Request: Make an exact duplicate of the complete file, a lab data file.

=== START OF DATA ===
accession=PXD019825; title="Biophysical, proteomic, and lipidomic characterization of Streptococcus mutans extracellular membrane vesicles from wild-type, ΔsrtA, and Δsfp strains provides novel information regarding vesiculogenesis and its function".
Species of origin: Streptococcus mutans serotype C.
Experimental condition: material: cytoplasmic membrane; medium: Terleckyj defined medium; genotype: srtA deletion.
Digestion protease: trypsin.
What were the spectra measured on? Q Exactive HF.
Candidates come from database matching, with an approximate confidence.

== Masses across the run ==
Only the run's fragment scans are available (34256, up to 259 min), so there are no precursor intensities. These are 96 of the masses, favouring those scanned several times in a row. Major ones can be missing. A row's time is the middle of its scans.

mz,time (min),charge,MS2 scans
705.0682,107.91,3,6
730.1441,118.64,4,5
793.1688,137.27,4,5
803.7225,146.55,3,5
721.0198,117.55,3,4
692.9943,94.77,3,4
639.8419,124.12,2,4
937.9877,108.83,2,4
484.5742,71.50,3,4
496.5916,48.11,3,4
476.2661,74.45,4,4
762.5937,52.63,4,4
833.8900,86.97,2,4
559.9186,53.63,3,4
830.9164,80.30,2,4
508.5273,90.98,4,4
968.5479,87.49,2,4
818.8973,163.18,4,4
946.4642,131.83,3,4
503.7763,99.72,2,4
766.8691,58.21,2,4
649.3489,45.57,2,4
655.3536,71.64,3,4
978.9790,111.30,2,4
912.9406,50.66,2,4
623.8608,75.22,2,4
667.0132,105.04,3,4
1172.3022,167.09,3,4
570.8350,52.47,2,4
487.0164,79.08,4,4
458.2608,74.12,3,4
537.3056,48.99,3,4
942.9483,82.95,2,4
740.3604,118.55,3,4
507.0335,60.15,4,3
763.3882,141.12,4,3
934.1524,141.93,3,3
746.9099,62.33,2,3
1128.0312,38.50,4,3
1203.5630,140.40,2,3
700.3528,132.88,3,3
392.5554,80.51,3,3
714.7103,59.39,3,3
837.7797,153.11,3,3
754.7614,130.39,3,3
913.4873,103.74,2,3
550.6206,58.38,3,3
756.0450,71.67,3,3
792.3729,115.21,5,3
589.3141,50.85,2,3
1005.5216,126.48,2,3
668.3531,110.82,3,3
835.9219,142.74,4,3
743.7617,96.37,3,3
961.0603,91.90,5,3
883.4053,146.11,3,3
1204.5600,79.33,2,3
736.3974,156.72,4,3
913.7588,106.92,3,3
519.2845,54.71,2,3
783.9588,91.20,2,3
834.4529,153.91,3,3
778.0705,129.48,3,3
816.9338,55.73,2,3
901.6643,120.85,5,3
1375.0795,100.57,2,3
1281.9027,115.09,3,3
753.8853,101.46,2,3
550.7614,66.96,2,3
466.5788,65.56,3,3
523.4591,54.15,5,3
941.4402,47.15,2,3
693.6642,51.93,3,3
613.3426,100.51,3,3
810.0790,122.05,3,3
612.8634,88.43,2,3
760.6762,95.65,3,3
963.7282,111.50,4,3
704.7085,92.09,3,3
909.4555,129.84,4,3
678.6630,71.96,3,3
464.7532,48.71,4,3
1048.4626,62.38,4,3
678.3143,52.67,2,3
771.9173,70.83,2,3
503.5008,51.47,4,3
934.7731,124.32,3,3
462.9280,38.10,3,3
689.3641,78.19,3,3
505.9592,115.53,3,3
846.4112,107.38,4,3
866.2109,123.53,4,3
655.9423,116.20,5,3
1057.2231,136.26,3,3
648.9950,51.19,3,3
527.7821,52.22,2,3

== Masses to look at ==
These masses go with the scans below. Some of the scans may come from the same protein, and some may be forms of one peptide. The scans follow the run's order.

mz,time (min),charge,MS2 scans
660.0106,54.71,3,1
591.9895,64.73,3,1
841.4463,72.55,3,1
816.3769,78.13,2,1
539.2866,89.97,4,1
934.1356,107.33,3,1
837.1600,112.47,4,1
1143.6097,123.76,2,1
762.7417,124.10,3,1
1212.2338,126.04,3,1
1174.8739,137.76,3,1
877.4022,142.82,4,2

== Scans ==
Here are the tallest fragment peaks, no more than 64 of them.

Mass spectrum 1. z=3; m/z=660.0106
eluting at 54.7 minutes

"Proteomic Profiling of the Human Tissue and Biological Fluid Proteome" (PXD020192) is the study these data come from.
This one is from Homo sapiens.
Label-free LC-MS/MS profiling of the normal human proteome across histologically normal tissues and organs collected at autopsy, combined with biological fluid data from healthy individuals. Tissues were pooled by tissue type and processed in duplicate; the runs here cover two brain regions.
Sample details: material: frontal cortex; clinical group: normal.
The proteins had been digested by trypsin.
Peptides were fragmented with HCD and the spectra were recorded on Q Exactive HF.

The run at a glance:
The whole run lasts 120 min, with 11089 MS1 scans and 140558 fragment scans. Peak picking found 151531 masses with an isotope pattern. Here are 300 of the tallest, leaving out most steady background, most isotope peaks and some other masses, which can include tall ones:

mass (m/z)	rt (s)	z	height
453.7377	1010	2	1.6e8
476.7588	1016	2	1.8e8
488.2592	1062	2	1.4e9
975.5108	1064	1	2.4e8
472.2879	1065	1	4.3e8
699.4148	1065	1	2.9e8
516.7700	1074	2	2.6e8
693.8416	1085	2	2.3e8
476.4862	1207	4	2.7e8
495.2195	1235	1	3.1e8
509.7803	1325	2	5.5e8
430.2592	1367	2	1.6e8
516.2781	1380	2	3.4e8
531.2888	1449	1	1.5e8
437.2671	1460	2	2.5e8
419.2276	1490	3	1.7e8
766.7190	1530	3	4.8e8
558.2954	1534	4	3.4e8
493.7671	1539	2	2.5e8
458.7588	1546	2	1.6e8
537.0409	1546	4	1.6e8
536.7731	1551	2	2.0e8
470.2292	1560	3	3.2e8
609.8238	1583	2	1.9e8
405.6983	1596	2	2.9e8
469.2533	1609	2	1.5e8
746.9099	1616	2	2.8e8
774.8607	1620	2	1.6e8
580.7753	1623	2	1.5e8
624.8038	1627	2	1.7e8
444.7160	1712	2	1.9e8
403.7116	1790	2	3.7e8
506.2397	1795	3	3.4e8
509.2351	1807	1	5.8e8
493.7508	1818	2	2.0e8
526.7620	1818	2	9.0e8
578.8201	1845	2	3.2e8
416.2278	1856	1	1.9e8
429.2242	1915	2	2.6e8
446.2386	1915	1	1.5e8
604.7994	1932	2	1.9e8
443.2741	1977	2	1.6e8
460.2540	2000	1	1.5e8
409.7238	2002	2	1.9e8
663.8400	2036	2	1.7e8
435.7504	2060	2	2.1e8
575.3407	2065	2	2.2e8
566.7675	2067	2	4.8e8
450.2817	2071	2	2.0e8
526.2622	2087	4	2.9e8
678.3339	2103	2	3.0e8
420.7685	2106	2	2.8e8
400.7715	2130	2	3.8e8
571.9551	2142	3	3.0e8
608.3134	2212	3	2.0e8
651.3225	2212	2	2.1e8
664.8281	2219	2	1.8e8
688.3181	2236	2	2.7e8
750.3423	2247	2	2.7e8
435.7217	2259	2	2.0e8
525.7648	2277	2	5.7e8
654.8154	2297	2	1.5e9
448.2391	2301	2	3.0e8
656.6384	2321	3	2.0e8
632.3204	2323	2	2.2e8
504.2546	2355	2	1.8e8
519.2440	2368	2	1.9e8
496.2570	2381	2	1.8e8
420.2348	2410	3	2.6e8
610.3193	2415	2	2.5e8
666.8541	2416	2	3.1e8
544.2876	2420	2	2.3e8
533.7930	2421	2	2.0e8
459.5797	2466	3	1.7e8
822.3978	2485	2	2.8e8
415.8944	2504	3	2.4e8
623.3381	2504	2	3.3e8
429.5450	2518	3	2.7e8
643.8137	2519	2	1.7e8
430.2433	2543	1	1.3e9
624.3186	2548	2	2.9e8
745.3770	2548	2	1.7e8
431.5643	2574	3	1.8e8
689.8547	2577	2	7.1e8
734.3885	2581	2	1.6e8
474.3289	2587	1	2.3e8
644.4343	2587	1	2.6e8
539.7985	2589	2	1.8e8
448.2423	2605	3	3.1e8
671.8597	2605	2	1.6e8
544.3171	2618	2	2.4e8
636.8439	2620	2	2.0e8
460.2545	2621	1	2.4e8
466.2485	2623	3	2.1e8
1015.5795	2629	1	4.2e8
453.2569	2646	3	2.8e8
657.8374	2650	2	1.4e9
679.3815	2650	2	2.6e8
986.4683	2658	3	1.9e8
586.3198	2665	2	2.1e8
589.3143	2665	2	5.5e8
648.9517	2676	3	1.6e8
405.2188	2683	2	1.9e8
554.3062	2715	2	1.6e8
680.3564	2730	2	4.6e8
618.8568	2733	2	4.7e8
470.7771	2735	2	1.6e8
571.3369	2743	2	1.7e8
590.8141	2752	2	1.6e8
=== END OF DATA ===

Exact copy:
accession=PXD019825; title="Biophysical, proteomic, and lipidomic characterization of Streptococcus mutans extracellular membrane vesicles from wild-type, ΔsrtA, and Δsfp strains provides novel information regarding vesiculogenesis and its function".
Species of origin: Streptococcus mutans serotype C.
Experimental condition: material: cytoplasmic membrane; medium: Terleckyj defined medium; genotype: srtA deletion.
Digestion protease: trypsin.
What were the spectra measured on? Q Exactive HF.
Candidates come from database matching, with an approximate confidence.

== Masses across the run ==
Only the run's fragment scans are available (34256, up to 259 min), so there are no precursor intensities. These are 96 of the masses, favouring those scanned several times in a row. Major ones can be missing. A row's time is the middle of its scans.

mz,time (min),charge,MS2 scans
705.0682,107.91,3,6
730.1441,118.64,4,5
793.1688,137.27,4,5
803.7225,146.55,3,5
721.0198,117.55,3,4
692.9943,94.77,3,4
639.8419,124.12,2,4
937.9877,108.83,2,4
484.5742,71.50,3,4
496.5916,48.11,3,4
476.2661,74.45,4,4
762.5937,52.63,4,4
833.8900,86.97,2,4
559.9186,53.63,3,4
830.9164,80.30,2,4
508.5273,90.98,4,4
968.5479,87.49,2,4
818.8973,163.18,4,4
946.4642,131.83,3,4
503.7763,99.72,2,4
766.8691,58.21,2,4
649.3489,45.57,2,4
655.3536,71.64,3,4
978.9790,111.30,2,4
912.9406,50.66,2,4
623.8608,75.22,2,4
667.0132,105.04,3,4
1172.3022,167.09,3,4
570.8350,52.47,2,4
487.0164,79.08,4,4
458.2608,74.12,3,4
537.3056,48.99,3,4
942.9483,82.95,2,4
740.3604,118.55,3,4
507.0335,60.15,4,3
763.3882,141.12,4,3
934.1524,141.93,3,3
746.9099,62.33,2,3
1128.0312,38.50,4,3
1203.5630,140.40,2,3
700.3528,132.88,3,3
392.5554,80.51,3,3
714.7103,59.39,3,3
837.7797,153.11,3,3
754.7614,130.39,3,3
913.4873,103.74,2,3
550.6206,58.38,3,3
756.0450,71.67,3,3
792.3729,115.21,5,3
589.3141,50.85,2,3
1005.5216,126.48,2,3
668.3531,110.82,3,3
835.9219,142.74,4,3
743.7617,96.37,3,3
961.0603,91.90,5,3
883.4053,146.11,3,3
1204.5600,79.33,2,3
736.3974,156.72,4,3
913.7588,106.92,3,3
519.2845,54.71,2,3
783.9588,91.20,2,3
834.4529,153.91,3,3
778.0705,129.48,3,3
816.9338,55.73,2,3
901.6643,120.85,5,3
1375.0795,100.57,2,3
1281.9027,115.09,3,3
753.8853,101.46,2,3
550.7614,66.96,2,3
466.5788,65.56,3,3
523.4591,54.15,5,3
941.4402,47.15,2,3
693.6642,51.93,3,3
613.3426,100.51,3,3
810.0790,122.05,3,3
612.8634,88.43,2,3
760.6762,95.65,3,3
963.7282,111.50,4,3
704.7085,92.09,3,3
909.4555,129.84,4,3
678.6630,71.96,3,3
464.7532,48.71,4,3
1048.4626,62.38,4,3
678.3143,52.67,2,3
771.9173,70.83,2,3
503.5008,51.47,4,3
934.7731,124.32,3,3
462.9280,38.10,3,3
689.3641,78.19,3,3
505.9592,115.53,3,3
846.4112,107.38,4,3
866.2109,123.53,4,3
655.9423,116.20,5,3
1057.2231,136.26,3,3
648.9950,51.19,3,3
527.7821,52.22,2,3

== Masses to look at ==
These masses go with the scans below. Some of the scans may come from the same protein, and some may be forms of one peptide. The scans follow the run's order.

mz,time (min),charge,MS2 scans
660.0106,54.71,3,1
591.9895,64.73,3,1
841.4463,72.55,3,1
816.3769,78.13,2,1
539.2866,89.97,4,1
934.1356,107.33,3,1
837.1600,112.47,4,1
1143.6097,123.76,2,1
762.7417,124.10,3,1
1212.2338,126.04,3,1
1174.8739,137.76,3,1
877.4022,142.82,4,2

== Scans ==
Here are the tallest fragment peaks, no more than 64 of them.

Mass spectrum 1. z=3; m/z=660.0106
eluting at 54.7 minutes

"Proteomic Profiling of the Human Tissue and Biological Fluid Proteome" (PXD020192) is the study these data come from.
This one is from Homo sapiens.
Label-free LC-MS/MS profiling of the normal human proteome across histologically normal tissues and organs collected at autopsy, combined with biological fluid data from healthy individuals. Tissues were pooled by tissue type and processed in duplicate; the runs here cover two brain regions.
Sample details: material: frontal cortex; clinical group: normal.
The proteins had been digested by trypsin.
Peptides were fragmented with HCD and the spectra were recorded on Q Exactive HF.

The run at a glance:
The whole run lasts 120 min, with 11089 MS1 scans and 140558 fragment scans. Peak picking found 151531 masses with an isotope pattern. Here are 300 of the tallest, leaving out most steady background, most isotope peaks and some other masses, which can include tall ones:

mass (m/z)	rt (s)	z	height
453.7377	1010	2	1.6e8
476.7588	1016	2	1.8e8
488.2592	1062	2	1.4e9
975.5108	1064	1	2.4e8
472.2879	1065	1	4.3e8
699.4148	1065	1	2.9e8
516.7700	1074	2	2.6e8
693.8416	1085	2	2.3e8
476.4862	1207	4	2.7e8
495.2195	1235	1	3.1e8
509.7803	1325	2	5.5e8
430.2592	1367	2	1.6e8
516.2781	1380	2	3.4e8
531.2888	1449	1	1.5e8
437.2671	1460	2	2.5e8
419.2276	1490	3	1.7e8
766.7190	1530	3	4.8e8
558.2954	1534	4	3.4e8
493.7671	1539	2	2.5e8
458.7588	1546	2	1.6e8
537.0409	1546	4	1.6e8
536.7731	1551	2	2.0e8
470.2292	1560	3	3.2e8
609.8238	1583	2	1.9e8
405.6983	1596	2	2.9e8
469.2533	1609	2	1.5e8
746.9099	1616	2	2.8e8
774.8607	1620	2	1.6e8
580.7753	1623	2	1.5e8
624.8038	1627	2	1.7e8
444.7160	1712	2	1.9e8
403.7116	1790	2	3.7e8
506.2397	1795	3	3.4e8
509.2351	1807	1	5.8e8
493.7508	1818	2	2.0e8
526.7620	1818	2	9.0e8
578.8201	1845	2	3.2e8
416.2278	1856	1	1.9e8
429.2242	1915	2	2.6e8
446.2386	1915	1	1.5e8
604.7994	1932	2	1.9e8
443.2741	1977	2	1.6e8
460.2540	2000	1	1.5e8
409.7238	2002	2	1.9e8
663.8400	2036	2	1.7e8
435.7504	2060	2	2.1e8
575.3407	2065	2	2.2e8
566.7675	2067	2	4.8e8
450.2817	2071	2	2.0e8
526.2622	2087	4	2.9e8
678.3339	2103	2	3.0e8
420.7685	2106	2	2.8e8
400.7715	2130	2	3.8e8
571.9551	2142	3	3.0e8
608.3134	2212	3	2.0e8
651.3225	2212	2	2.1e8
664.8281	2219	2	1.8e8
688.3181	2236	2	2.7e8
750.3423	2247	2	2.7e8
435.7217	2259	2	2.0e8
525.7648	2277	2	5.7e8
654.8154	2297	2	1.5e9
448.2391	2301	2	3.0e8
656.6384	2321	3	2.0e8
632.3204	2323	2	2.2e8
504.2546	2355	2	1.8e8
519.2440	2368	2	1.9e8
496.2570	2381	2	1.8e8
420.2348	2410	3	2.6e8
610.3193	2415	2	2.5e8
666.8541	2416	2	3.1e8
544.2876	2420	2	2.3e8
533.7930	2421	2	2.0e8
459.5797	2466	3	1.7e8
822.3978	2485	2	2.8e8
415.8944	2504	3	2.4e8
623.3381	2504	2	3.3e8
429.5450	2518	3	2.7e8
643.8137	2519	2	1.7e8
430.2433	2543	1	1.3e9
624.3186	2548	2	2.9e8
745.3770	2548	2	1.7e8
431.5643	2574	3	1.8e8
689.8547	2577	2	7.1e8
734.3885	2581	2	1.6e8
474.3289	2587	1	2.3e8
644.4343	2587	1	2.6e8
539.7985	2589	2	1.8e8
448.2423	2605	3	3.1e8
671.8597	2605	2	1.6e8
544.3171	2618	2	2.4e8
636.8439	2620	2	2.0e8
460.2545	2621	1	2.4e8
466.2485	2623	3	2.1e8
1015.5795	2629	1	4.2e8
453.2569	2646	3	2.8e8
657.8374	2650	2	1.4e9
679.3815	2650	2	2.6e8
986.4683	2658	3	1.9e8
586.3198	2665	2	2.1e8
589.3143	2665	2	5.5e8
648.9517	2676	3	1.6e8
405.2188	2683	2	1.9e8
554.3062	2715	2	1.6e8
680.3564	2730	2	4.6e8
618.8568	2733	2	4.7e8
470.7771	2735	2	1.6e8
571.3369	2743	2	1.7e8
590.8141	2752	2	1.6e8